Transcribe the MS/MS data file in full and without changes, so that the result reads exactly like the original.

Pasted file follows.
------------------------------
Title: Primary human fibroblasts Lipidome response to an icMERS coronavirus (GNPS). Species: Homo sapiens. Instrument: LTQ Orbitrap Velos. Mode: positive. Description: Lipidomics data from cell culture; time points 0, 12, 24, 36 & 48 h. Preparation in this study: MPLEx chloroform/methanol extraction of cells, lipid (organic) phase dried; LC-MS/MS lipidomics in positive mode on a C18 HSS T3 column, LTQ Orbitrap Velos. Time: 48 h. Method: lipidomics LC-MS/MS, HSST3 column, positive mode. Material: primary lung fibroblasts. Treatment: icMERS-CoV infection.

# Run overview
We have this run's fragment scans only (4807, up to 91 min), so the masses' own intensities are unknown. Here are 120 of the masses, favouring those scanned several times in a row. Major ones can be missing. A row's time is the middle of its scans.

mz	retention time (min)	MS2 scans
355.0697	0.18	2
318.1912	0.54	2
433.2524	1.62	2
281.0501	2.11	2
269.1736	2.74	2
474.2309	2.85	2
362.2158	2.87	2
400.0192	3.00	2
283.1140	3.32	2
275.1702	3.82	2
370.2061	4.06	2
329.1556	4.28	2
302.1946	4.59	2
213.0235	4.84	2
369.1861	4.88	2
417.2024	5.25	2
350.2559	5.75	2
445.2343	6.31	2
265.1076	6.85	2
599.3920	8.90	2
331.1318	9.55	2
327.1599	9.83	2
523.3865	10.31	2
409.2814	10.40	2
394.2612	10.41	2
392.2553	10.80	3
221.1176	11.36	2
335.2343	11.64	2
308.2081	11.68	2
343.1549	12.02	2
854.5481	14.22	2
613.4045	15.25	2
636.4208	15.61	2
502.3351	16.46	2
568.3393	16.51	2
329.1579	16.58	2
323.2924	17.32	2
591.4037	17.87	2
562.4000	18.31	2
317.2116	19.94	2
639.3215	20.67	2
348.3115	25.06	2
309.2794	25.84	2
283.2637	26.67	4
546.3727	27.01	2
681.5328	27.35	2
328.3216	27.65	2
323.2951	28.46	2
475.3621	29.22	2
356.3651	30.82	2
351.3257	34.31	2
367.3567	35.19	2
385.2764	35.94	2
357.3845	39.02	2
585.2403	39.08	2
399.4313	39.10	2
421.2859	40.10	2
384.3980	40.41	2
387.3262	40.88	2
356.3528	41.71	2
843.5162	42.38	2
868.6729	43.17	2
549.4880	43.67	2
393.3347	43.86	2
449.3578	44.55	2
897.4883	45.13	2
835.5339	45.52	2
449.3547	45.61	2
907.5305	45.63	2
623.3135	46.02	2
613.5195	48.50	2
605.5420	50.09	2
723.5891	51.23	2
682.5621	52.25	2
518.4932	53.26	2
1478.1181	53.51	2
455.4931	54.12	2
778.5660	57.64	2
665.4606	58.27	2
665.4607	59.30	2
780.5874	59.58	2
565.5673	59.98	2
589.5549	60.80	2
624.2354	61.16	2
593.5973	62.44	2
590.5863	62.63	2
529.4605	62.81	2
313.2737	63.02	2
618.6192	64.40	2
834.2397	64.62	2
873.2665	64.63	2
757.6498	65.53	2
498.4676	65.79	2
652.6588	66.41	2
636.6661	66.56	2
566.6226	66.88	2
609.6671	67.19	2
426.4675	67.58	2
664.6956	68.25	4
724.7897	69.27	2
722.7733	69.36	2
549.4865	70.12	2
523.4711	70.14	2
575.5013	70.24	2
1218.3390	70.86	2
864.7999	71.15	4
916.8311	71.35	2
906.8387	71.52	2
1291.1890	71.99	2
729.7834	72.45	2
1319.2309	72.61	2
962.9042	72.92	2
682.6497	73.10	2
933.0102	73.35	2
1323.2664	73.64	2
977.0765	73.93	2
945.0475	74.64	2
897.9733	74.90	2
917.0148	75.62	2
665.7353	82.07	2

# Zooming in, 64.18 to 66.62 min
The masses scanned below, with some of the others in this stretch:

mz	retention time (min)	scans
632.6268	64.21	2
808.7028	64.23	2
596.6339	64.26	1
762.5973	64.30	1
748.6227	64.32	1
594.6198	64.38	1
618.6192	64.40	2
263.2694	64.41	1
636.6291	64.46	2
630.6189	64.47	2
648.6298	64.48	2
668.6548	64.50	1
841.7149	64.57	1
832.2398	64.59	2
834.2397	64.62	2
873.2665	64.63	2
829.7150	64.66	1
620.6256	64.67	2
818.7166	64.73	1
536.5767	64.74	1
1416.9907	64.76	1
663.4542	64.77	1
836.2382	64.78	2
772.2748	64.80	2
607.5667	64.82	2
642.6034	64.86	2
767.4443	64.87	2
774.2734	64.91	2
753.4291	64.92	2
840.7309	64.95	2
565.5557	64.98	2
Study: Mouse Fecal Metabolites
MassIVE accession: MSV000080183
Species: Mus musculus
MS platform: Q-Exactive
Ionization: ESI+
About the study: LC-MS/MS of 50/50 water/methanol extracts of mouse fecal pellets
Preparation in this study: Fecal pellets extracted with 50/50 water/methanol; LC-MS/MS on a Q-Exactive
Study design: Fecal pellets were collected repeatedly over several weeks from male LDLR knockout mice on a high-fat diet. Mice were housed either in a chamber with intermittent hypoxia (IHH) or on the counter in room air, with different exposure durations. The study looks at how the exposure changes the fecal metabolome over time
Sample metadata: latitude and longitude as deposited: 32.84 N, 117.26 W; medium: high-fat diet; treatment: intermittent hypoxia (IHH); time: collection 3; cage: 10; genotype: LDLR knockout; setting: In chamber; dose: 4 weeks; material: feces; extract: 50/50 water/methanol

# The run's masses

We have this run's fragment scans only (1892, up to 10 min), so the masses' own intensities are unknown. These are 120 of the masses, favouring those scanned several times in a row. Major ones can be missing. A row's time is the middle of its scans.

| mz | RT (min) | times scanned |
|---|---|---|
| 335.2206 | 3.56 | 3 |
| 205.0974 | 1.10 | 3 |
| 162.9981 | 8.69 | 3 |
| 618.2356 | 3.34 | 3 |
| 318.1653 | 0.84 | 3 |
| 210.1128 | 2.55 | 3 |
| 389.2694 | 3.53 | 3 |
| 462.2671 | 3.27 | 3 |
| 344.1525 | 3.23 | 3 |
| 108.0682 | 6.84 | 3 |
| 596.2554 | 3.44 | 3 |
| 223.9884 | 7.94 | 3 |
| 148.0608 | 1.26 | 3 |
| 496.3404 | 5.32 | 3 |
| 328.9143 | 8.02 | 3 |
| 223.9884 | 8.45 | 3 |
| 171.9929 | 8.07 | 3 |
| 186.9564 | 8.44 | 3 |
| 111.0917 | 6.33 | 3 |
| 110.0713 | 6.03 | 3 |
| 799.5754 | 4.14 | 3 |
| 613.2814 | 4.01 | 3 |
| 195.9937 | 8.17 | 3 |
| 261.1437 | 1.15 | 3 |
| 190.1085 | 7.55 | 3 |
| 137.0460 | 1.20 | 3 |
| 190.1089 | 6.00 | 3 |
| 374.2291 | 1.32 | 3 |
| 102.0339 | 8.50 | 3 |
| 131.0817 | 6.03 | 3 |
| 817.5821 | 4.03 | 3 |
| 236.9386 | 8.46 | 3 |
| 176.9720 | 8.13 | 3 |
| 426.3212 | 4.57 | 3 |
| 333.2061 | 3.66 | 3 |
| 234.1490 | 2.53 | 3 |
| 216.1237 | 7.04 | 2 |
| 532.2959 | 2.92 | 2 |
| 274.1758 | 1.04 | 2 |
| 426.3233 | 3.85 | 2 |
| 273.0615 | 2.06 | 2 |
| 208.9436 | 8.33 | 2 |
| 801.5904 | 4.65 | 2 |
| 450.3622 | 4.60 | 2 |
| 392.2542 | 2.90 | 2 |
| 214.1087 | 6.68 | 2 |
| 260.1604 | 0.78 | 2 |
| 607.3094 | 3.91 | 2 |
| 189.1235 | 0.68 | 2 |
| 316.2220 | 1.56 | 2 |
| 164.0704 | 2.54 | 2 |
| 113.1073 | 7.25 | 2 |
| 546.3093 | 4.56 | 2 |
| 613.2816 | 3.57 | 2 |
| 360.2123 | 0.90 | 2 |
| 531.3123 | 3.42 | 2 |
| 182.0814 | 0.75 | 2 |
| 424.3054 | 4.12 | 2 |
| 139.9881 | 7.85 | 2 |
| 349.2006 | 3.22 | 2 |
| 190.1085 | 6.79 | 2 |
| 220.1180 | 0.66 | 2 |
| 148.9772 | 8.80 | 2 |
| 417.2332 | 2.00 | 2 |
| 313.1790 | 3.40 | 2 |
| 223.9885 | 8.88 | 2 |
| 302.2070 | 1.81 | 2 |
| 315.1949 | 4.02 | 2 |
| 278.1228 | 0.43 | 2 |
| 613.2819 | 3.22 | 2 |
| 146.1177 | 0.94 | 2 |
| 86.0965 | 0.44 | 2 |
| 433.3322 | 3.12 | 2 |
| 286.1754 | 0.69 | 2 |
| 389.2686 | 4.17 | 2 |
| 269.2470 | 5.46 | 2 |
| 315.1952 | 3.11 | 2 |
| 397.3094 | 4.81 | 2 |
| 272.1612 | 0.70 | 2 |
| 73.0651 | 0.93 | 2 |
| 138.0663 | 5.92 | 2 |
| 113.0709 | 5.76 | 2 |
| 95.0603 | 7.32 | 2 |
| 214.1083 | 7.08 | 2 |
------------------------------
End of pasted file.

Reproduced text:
Title: Primary human fibroblasts Lipidome response to an icMERS coronavirus (GNPS). Species: Homo sapiens. Instrument: LTQ Orbitrap Velos. Mode: positive. Description: Lipidomics data from cell culture; time points 0, 12, 24, 36 & 48 h. Preparation in this study: MPLEx chloroform/methanol extraction of cells, lipid (organic) phase dried; LC-MS/MS lipidomics in positive mode on a C18 HSS T3 column, LTQ Orbitrap Velos. Time: 48 h. Method: lipidomics LC-MS/MS, HSST3 column, positive mode. Material: primary lung fibroblasts. Treatment: icMERS-CoV infection.

# Run overview
We have this run's fragment scans only (4807, up to 91 min), so the masses' own intensities are unknown. Here are 120 of the masses, favouring those scanned several times in a row. Major ones can be missing. A row's time is the middle of its scans.

mz	retention time (min)	MS2 scans
355.0697	0.18	2
318.1912	0.54	2
433.2524	1.62	2
281.0501	2.11	2
269.1736	2.74	2
474.2309	2.85	2
362.2158	2.87	2
400.0192	3.00	2
283.1140	3.32	2
275.1702	3.82	2
370.2061	4.06	2
329.1556	4.28	2
302.1946	4.59	2
213.0235	4.84	2
369.1861	4.88	2
417.2024	5.25	2
350.2559	5.75	2
445.2343	6.31	2
265.1076	6.85	2
599.3920	8.90	2
331.1318	9.55	2
327.1599	9.83	2
523.3865	10.31	2
409.2814	10.40	2
394.2612	10.41	2
392.2553	10.80	3
221.1176	11.36	2
335.2343	11.64	2
308.2081	11.68	2
343.1549	12.02	2
854.5481	14.22	2
613.4045	15.25	2
636.4208	15.61	2
502.3351	16.46	2
568.3393	16.51	2
329.1579	16.58	2
323.2924	17.32	2
591.4037	17.87	2
562.4000	18.31	2
317.2116	19.94	2
639.3215	20.67	2
348.3115	25.06	2
309.2794	25.84	2
283.2637	26.67	4
546.3727	27.01	2
681.5328	27.35	2
328.3216	27.65	2
323.2951	28.46	2
475.3621	29.22	2
356.3651	30.82	2
351.3257	34.31	2
367.3567	35.19	2
385.2764	35.94	2
357.3845	39.02	2
585.2403	39.08	2
399.4313	39.10	2
421.2859	40.10	2
384.3980	40.41	2
387.3262	40.88	2
356.3528	41.71	2
843.5162	42.38	2
868.6729	43.17	2
549.4880	43.67	2
393.3347	43.86	2
449.3578	44.55	2
897.4883	45.13	2
835.5339	45.52	2
449.3547	45.61	2
907.5305	45.63	2
623.3135	46.02	2
613.5195	48.50	2
605.5420	50.09	2
723.5891	51.23	2
682.5621	52.25	2
518.4932	53.26	2
1478.1181	53.51	2
455.4931	54.12	2
778.5660	57.64	2
665.4606	58.27	2
665.4607	59.30	2
780.5874	59.58	2
565.5673	59.98	2
589.5549	60.80	2
624.2354	61.16	2
593.5973	62.44	2
590.5863	62.63	2
529.4605	62.81	2
313.2737	63.02	2
618.6192	64.40	2
834.2397	64.62	2
873.2665	64.63	2
757.6498	65.53	2
498.4676	65.79	2
652.6588	66.41	2
636.6661	66.56	2
566.6226	66.88	2
609.6671	67.19	2
426.4675	67.58	2
664.6956	68.25	4
724.7897	69.27	2
722.7733	69.36	2
549.4865	70.12	2
523.4711	70.14	2
575.5013	70.24	2
1218.3390	70.86	2
864.7999	71.15	4
916.8311	71.35	2
906.8387	71.52	2
1291.1890	71.99	2
729.7834	72.45	2
1319.2309	72.61	2
962.9042	72.92	2
682.6497	73.10	2
933.0102	73.35	2
1323.2664	73.64	2
977.0765	73.93	2
945.0475	74.64	2
897.9733	74.90	2
917.0148	75.62	2
665.7353	82.07	2

# Zooming in, 64.18 to 66.62 min
The masses scanned below, with some of the others in this stretch:

mz	retention time (min)	scans
632.6268	64.21	2
808.7028	64.23	2
596.6339	64.26	1
762.5973	64.30	1
748.6227	64.32	1
594.6198	64.38	1
618.6192	64.40	2
263.2694	64.41	1
636.6291	64.46	2
630.6189	64.47	2
648.6298	64.48	2
668.6548	64.50	1
841.7149	64.57	1
832.2398	64.59	2
834.2397	64.62	2
873.2665	64.63	2
829.7150	64.66	1
620.6256	64.67	2
818.7166	64.73	1
536.5767	64.74	1
1416.9907	64.76	1
663.4542	64.77	1
836.2382	64.78	2
772.2748	64.80	2
607.5667	64.82	2
642.6034	64.86	2
767.4443	64.87	2
774.2734	64.91	2
753.4291	64.92	2
840.7309	64.95	2
565.5557	64.98	2
Study: Mouse Fecal Metabolites
MassIVE accession: MSV000080183
Species: Mus musculus
MS platform: Q-Exactive
Ionization: ESI+
About the study: LC-MS/MS of 50/50 water/methanol extracts of mouse fecal pellets
Preparation in this study: Fecal pellets extracted with 50/50 water/methanol; LC-MS/MS on a Q-Exactive
Study design: Fecal pellets were collected repeatedly over several weeks from male LDLR knockout mice on a high-fat diet. Mice were housed either in a chamber with intermittent hypoxia (IHH) or on the counter in room air, with different exposure durations. The study looks at how the exposure changes the fecal metabolome over time
Sample metadata: latitude and longitude as deposited: 32.84 N, 117.26 W; medium: high-fat diet; treatment: intermittent hypoxia (IHH); time: collection 3; cage: 10; genotype: LDLR knockout; setting: In chamber; dose: 4 weeks; material: feces; extract: 50/50 water/methanol

# The run's masses

We have this run's fragment scans only (1892, up to 10 min), so the masses' own intensities are unknown. These are 120 of the masses, favouring those scanned several times in a row. Major ones can be missing. A row's time is the middle of its scans.

| mz | RT (min) | times scanned |
|---|---|---|
| 335.2206 | 3.56 | 3 |
| 205.0974 | 1.10 | 3 |
| 162.9981 | 8.69 | 3 |
| 618.2356 | 3.34 | 3 |
| 318.1653 | 0.84 | 3 |
| 210.1128 | 2.55 | 3 |
| 389.2694 | 3.53 | 3 |
| 462.2671 | 3.27 | 3 |
| 344.1525 | 3.23 | 3 |
| 108.0682 | 6.84 | 3 |
| 596.2554 | 3.44 | 3 |
| 223.9884 | 7.94 | 3 |
| 148.0608 | 1.26 | 3 |
| 496.3404 | 5.32 | 3 |
| 328.9143 | 8.02 | 3 |
| 223.9884 | 8.45 | 3 |
| 171.9929 | 8.07 | 3 |
| 186.9564 | 8.44 | 3 |
| 111.0917 | 6.33 | 3 |
| 110.0713 | 6.03 | 3 |
| 799.5754 | 4.14 | 3 |
| 613.2814 | 4.01 | 3 |
| 195.9937 | 8.17 | 3 |
| 261.1437 | 1.15 | 3 |
| 190.1085 | 7.55 | 3 |
| 137.0460 | 1.20 | 3 |
| 190.1089 | 6.00 | 3 |
| 374.2291 | 1.32 | 3 |
| 102.0339 | 8.50 | 3 |
| 131.0817 | 6.03 | 3 |
| 817.5821 | 4.03 | 3 |
| 236.9386 | 8.46 | 3 |
| 176.9720 | 8.13 | 3 |
| 426.3212 | 4.57 | 3 |
| 333.2061 | 3.66 | 3 |
| 234.1490 | 2.53 | 3 |
| 216.1237 | 7.04 | 2 |
| 532.2959 | 2.92 | 2 |
| 274.1758 | 1.04 | 2 |
| 426.3233 | 3.85 | 2 |
| 273.0615 | 2.06 | 2 |
| 208.9436 | 8.33 | 2 |
| 801.5904 | 4.65 | 2 |
| 450.3622 | 4.60 | 2 |
| 392.2542 | 2.90 | 2 |
| 214.1087 | 6.68 | 2 |
| 260.1604 | 0.78 | 2 |
| 607.3094 | 3.91 | 2 |
| 189.1235 | 0.68 | 2 |
| 316.2220 | 1.56 | 2 |
| 164.0704 | 2.54 | 2 |
| 113.1073 | 7.25 | 2 |
| 546.3093 | 4.56 | 2 |
| 613.2816 | 3.57 | 2 |
| 360.2123 | 0.90 | 2 |
| 531.3123 | 3.42 | 2 |
| 182.0814 | 0.75 | 2 |
| 424.3054 | 4.12 | 2 |
| 139.9881 | 7.85 | 2 |
| 349.2006 | 3.22 | 2 |
| 190.1085 | 6.79 | 2 |
| 220.1180 | 0.66 | 2 |
| 148.9772 | 8.80 | 2 |
| 417.2332 | 2.00 | 2 |
| 313.1790 | 3.40 | 2 |
| 223.9885 | 8.88 | 2 |
| 302.2070 | 1.81 | 2 |
| 315.1949 | 4.02 | 2 |
| 278.1228 | 0.43 | 2 |
| 613.2819 | 3.22 | 2 |
| 146.1177 | 0.94 | 2 |
| 86.0965 | 0.44 | 2 |
| 433.3322 | 3.12 | 2 |
| 286.1754 | 0.69 | 2 |
| 389.2686 | 4.17 | 2 |
| 269.2470 | 5.46 | 2 |
| 315.1952 | 3.11 | 2 |
| 397.3094 | 4.81 | 2 |
| 272.1612 | 0.70 | 2 |
| 73.0651 | 0.93 | 2 |
| 138.0663 | 5.92 | 2 |
| 113.0709 | 5.76 | 2 |
| 95.0603 | 7.32 | 2 |
| 214.1083 | 7.08 | 2 |